Vesicular drug delivery system can be defined as highly ordered assemblies consisting of one or more concentric bilayers formed as a result of self-assembling of amphiphilic building blocks in presence of water. The biologic origin of lipid based vesicles was first reported by Bingham in 1965 and hence was named as Bingham Bodies. Vesicular drug delivery systems are particularly important for targeted delivery of drugs because of their ability to localize the activity of drug at the site or organ of action thereby lowering its concentration at the other sites in body.
1.1.1. Advantages of Vesicular Drug Delivery System
(i)Both hydrophilic and hydrophobic drugs can be easily encapsulated.(ii)Bioavailability of drugs can also be improved.(iii)Elimination of rapidly metabolizable drug can be delayed.(iv)Circulation life time of drugs in the body can be prolonged.(v)Targeted delivery of drugs can often be achieved.(vi)Stability issues of liable drugs can be resolved.(vii)Toxicity issues of certain drugs can often be resolved.
1.2. Liposomes as Vesicular Drug Delivery System
Liposomes are colloidal, concentric bilayered vesicles where aqueous compartment is entirely enclosed by a bilayer membrane, mainly composed of natural or synthetic lipids. The essential components of liposomal drug delivery system include phospholipids (mainly phosphatidylcholine) and cholesterol where cholesterol acts as a fluidity buffer. Although cholesterol do not participate in bilayer formation, it can be added to phosphatidylcholine up to 1 : 1 or even 2 : 1 molar ratio of cholesterol to phosphatidylcholine. Liposomes have gained much importance as potential drug carrier systems for targeted drug delivery . Different researches on liposomes as vesicular drug delivery system are presented in Table 1.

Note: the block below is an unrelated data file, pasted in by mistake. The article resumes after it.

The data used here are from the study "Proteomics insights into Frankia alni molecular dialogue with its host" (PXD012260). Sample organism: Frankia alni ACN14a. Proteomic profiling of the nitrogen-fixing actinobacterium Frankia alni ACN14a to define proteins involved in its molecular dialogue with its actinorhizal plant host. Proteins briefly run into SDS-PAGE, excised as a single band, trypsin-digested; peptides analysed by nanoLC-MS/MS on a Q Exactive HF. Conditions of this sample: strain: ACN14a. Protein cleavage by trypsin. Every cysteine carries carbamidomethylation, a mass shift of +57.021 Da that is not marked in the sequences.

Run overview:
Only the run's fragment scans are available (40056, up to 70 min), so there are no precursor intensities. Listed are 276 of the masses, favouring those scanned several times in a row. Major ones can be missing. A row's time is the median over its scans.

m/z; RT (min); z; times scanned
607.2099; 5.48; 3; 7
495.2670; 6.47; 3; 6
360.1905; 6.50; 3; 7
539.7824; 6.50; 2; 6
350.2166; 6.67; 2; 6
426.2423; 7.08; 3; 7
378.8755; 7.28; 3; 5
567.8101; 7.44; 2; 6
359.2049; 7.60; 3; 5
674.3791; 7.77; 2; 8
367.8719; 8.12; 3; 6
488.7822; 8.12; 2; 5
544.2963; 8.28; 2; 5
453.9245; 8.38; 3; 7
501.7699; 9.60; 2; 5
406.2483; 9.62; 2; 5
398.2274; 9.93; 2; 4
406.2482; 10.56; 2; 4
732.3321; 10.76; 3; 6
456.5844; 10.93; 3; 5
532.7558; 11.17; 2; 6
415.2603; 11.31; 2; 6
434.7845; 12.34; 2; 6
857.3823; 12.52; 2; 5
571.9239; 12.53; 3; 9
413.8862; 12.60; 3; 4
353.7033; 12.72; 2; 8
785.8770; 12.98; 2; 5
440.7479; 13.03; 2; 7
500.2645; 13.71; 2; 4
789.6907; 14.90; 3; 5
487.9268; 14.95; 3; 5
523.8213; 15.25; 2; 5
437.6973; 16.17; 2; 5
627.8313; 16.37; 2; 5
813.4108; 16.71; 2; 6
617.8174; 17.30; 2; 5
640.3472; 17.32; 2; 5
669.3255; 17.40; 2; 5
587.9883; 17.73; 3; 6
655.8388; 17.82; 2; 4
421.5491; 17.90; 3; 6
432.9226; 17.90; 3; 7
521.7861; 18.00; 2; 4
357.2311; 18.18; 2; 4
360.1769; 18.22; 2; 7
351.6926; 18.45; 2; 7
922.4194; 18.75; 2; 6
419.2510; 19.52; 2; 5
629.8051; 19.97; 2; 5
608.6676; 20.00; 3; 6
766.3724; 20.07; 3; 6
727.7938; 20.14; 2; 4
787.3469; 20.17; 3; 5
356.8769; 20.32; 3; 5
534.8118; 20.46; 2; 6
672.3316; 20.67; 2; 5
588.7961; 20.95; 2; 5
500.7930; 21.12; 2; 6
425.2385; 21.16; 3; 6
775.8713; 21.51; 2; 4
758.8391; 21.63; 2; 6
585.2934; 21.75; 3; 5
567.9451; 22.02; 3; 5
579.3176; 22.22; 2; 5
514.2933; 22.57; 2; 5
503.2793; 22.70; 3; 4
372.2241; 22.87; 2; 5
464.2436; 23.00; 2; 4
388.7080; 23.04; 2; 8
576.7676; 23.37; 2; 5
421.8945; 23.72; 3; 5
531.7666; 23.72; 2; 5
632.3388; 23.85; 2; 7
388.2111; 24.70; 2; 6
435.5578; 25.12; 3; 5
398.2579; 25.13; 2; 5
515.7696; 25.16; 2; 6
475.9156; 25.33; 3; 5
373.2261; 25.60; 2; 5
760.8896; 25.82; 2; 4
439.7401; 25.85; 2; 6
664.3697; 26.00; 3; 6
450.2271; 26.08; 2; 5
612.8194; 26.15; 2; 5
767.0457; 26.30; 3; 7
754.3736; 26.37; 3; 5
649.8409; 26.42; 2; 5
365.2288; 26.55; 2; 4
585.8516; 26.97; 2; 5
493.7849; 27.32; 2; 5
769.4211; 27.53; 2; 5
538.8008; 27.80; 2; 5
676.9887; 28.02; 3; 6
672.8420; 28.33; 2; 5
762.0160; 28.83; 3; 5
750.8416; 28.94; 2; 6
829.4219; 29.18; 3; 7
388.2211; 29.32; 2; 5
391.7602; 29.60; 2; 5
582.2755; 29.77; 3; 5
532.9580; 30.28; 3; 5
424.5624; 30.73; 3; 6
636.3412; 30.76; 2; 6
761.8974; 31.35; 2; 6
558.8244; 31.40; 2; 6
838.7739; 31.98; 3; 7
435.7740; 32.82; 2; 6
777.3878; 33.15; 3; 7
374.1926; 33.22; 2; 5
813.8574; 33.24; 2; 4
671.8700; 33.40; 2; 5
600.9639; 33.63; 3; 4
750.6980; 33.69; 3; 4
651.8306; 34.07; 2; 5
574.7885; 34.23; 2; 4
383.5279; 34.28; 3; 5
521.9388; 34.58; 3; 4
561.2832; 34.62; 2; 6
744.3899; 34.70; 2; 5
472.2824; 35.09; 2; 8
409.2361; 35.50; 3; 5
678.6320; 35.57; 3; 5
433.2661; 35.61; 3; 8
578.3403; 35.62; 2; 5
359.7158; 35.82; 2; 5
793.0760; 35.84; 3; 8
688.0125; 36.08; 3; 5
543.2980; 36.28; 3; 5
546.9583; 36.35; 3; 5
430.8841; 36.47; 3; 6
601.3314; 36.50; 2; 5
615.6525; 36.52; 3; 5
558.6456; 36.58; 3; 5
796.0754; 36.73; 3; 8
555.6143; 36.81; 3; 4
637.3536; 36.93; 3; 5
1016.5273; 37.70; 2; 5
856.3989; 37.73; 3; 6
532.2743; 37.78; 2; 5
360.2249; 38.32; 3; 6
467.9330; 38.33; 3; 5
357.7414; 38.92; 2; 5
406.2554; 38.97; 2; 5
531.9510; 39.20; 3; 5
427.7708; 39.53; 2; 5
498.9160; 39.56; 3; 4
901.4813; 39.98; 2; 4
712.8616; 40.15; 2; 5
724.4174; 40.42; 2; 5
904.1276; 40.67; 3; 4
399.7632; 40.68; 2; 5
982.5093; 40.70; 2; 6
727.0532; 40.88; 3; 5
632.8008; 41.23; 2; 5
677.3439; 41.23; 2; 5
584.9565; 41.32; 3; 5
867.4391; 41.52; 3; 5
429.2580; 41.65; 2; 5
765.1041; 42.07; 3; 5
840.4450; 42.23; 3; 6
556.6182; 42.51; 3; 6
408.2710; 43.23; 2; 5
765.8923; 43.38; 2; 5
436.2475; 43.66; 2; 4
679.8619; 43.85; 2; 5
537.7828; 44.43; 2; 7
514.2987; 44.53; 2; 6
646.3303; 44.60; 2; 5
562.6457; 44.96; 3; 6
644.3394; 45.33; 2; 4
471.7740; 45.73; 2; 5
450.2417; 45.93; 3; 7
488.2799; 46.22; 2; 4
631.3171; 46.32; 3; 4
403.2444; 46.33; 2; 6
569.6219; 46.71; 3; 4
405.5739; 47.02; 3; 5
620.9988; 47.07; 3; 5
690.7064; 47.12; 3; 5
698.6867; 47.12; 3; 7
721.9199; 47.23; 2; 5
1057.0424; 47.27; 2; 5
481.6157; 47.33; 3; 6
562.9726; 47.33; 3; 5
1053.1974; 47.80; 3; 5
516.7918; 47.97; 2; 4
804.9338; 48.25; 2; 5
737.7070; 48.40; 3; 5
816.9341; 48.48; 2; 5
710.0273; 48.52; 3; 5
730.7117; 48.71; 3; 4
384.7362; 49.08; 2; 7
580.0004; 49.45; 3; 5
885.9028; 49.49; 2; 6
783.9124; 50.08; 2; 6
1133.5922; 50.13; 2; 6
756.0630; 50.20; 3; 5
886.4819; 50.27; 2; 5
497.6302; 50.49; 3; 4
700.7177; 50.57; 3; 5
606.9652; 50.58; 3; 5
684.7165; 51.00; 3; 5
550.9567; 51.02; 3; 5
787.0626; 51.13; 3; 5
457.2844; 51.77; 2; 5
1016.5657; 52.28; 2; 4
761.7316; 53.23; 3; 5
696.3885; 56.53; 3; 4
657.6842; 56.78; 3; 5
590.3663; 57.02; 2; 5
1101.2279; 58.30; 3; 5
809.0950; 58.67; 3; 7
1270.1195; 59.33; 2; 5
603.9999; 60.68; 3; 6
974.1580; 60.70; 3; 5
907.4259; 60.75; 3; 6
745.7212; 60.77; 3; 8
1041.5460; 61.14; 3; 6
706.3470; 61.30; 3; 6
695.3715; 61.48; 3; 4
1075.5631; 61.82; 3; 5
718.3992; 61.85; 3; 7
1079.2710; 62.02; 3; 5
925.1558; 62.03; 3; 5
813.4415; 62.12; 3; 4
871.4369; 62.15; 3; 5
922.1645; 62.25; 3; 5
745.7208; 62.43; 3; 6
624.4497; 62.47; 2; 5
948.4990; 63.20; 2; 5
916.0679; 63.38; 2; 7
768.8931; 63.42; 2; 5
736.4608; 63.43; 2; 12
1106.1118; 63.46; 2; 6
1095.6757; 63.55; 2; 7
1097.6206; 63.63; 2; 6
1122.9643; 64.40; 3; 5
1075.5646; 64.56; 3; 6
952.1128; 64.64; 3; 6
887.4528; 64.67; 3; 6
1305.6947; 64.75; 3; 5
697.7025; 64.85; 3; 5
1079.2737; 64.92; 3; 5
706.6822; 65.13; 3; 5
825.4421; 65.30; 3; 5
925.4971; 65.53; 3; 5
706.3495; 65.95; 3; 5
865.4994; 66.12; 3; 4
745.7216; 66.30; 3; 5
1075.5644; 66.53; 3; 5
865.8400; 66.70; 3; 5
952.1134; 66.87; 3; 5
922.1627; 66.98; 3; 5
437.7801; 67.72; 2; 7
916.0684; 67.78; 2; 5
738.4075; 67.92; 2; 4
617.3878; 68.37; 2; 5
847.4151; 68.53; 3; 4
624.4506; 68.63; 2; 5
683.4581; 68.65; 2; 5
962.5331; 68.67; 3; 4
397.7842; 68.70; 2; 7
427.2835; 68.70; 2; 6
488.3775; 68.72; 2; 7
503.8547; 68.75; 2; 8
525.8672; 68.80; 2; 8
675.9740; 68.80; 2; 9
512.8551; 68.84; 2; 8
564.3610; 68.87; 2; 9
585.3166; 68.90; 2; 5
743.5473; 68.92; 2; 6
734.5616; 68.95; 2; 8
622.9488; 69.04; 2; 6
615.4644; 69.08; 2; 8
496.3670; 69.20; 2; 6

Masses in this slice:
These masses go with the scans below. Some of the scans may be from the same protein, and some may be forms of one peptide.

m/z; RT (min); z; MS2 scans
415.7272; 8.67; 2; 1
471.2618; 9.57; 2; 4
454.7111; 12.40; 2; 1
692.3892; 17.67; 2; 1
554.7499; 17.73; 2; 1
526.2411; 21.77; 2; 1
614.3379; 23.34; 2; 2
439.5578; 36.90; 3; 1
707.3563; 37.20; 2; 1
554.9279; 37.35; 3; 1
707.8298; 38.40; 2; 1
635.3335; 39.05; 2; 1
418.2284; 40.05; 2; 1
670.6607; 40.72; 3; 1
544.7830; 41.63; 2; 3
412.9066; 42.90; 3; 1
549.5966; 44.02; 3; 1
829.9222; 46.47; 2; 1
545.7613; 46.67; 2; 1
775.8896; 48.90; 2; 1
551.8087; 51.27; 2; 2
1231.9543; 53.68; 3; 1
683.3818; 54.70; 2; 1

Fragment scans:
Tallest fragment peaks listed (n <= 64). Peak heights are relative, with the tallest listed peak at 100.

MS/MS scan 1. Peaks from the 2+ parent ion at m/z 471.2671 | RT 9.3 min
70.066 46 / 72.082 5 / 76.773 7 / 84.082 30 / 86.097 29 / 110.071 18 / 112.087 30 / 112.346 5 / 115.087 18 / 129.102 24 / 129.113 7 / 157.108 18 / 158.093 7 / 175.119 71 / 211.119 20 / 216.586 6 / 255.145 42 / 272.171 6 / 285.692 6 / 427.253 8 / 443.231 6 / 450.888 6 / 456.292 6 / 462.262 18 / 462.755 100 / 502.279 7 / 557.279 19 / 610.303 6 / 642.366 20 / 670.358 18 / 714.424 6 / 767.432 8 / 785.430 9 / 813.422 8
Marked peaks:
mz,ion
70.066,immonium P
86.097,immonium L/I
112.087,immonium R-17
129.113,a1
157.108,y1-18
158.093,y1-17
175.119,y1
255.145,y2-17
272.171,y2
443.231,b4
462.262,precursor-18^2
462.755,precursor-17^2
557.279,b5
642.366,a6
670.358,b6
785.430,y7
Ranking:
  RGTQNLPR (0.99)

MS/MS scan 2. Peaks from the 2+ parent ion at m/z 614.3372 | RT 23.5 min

1.2.1. Advantages of Liposomes as Vesicular Drug Delivery System 
(i)Liposomes are suitable to deliver hydrophilic and lipophilic drugs.(ii)Improved stability, protects the encapsulated drug from environment.(iii)Reduced toxicity.(iv)Reduced exposure of sensitive tissues to toxic drugs and their metabolites.(v)Liposomes are suitable to deliver small molecular weight drugs as well as high molecular weight drugs.(vi)Target specific delivery can be achieved.(vii)Improved pharmacokinetic properties as reduced elimination and increased circulation life time.
1.2.2. Disadvantages of Liposomes as Vesicular Drug Delivery System
(i)Liposomes are leaky in nature leading to premature drug release.(ii)Poor encapsulation efficiency for hydrophilic drug.(iii)Liposomes are expensive.(iv)Liposomes possess short half-life.
1.3. New Eras of Vesicular Drug Delivery Systems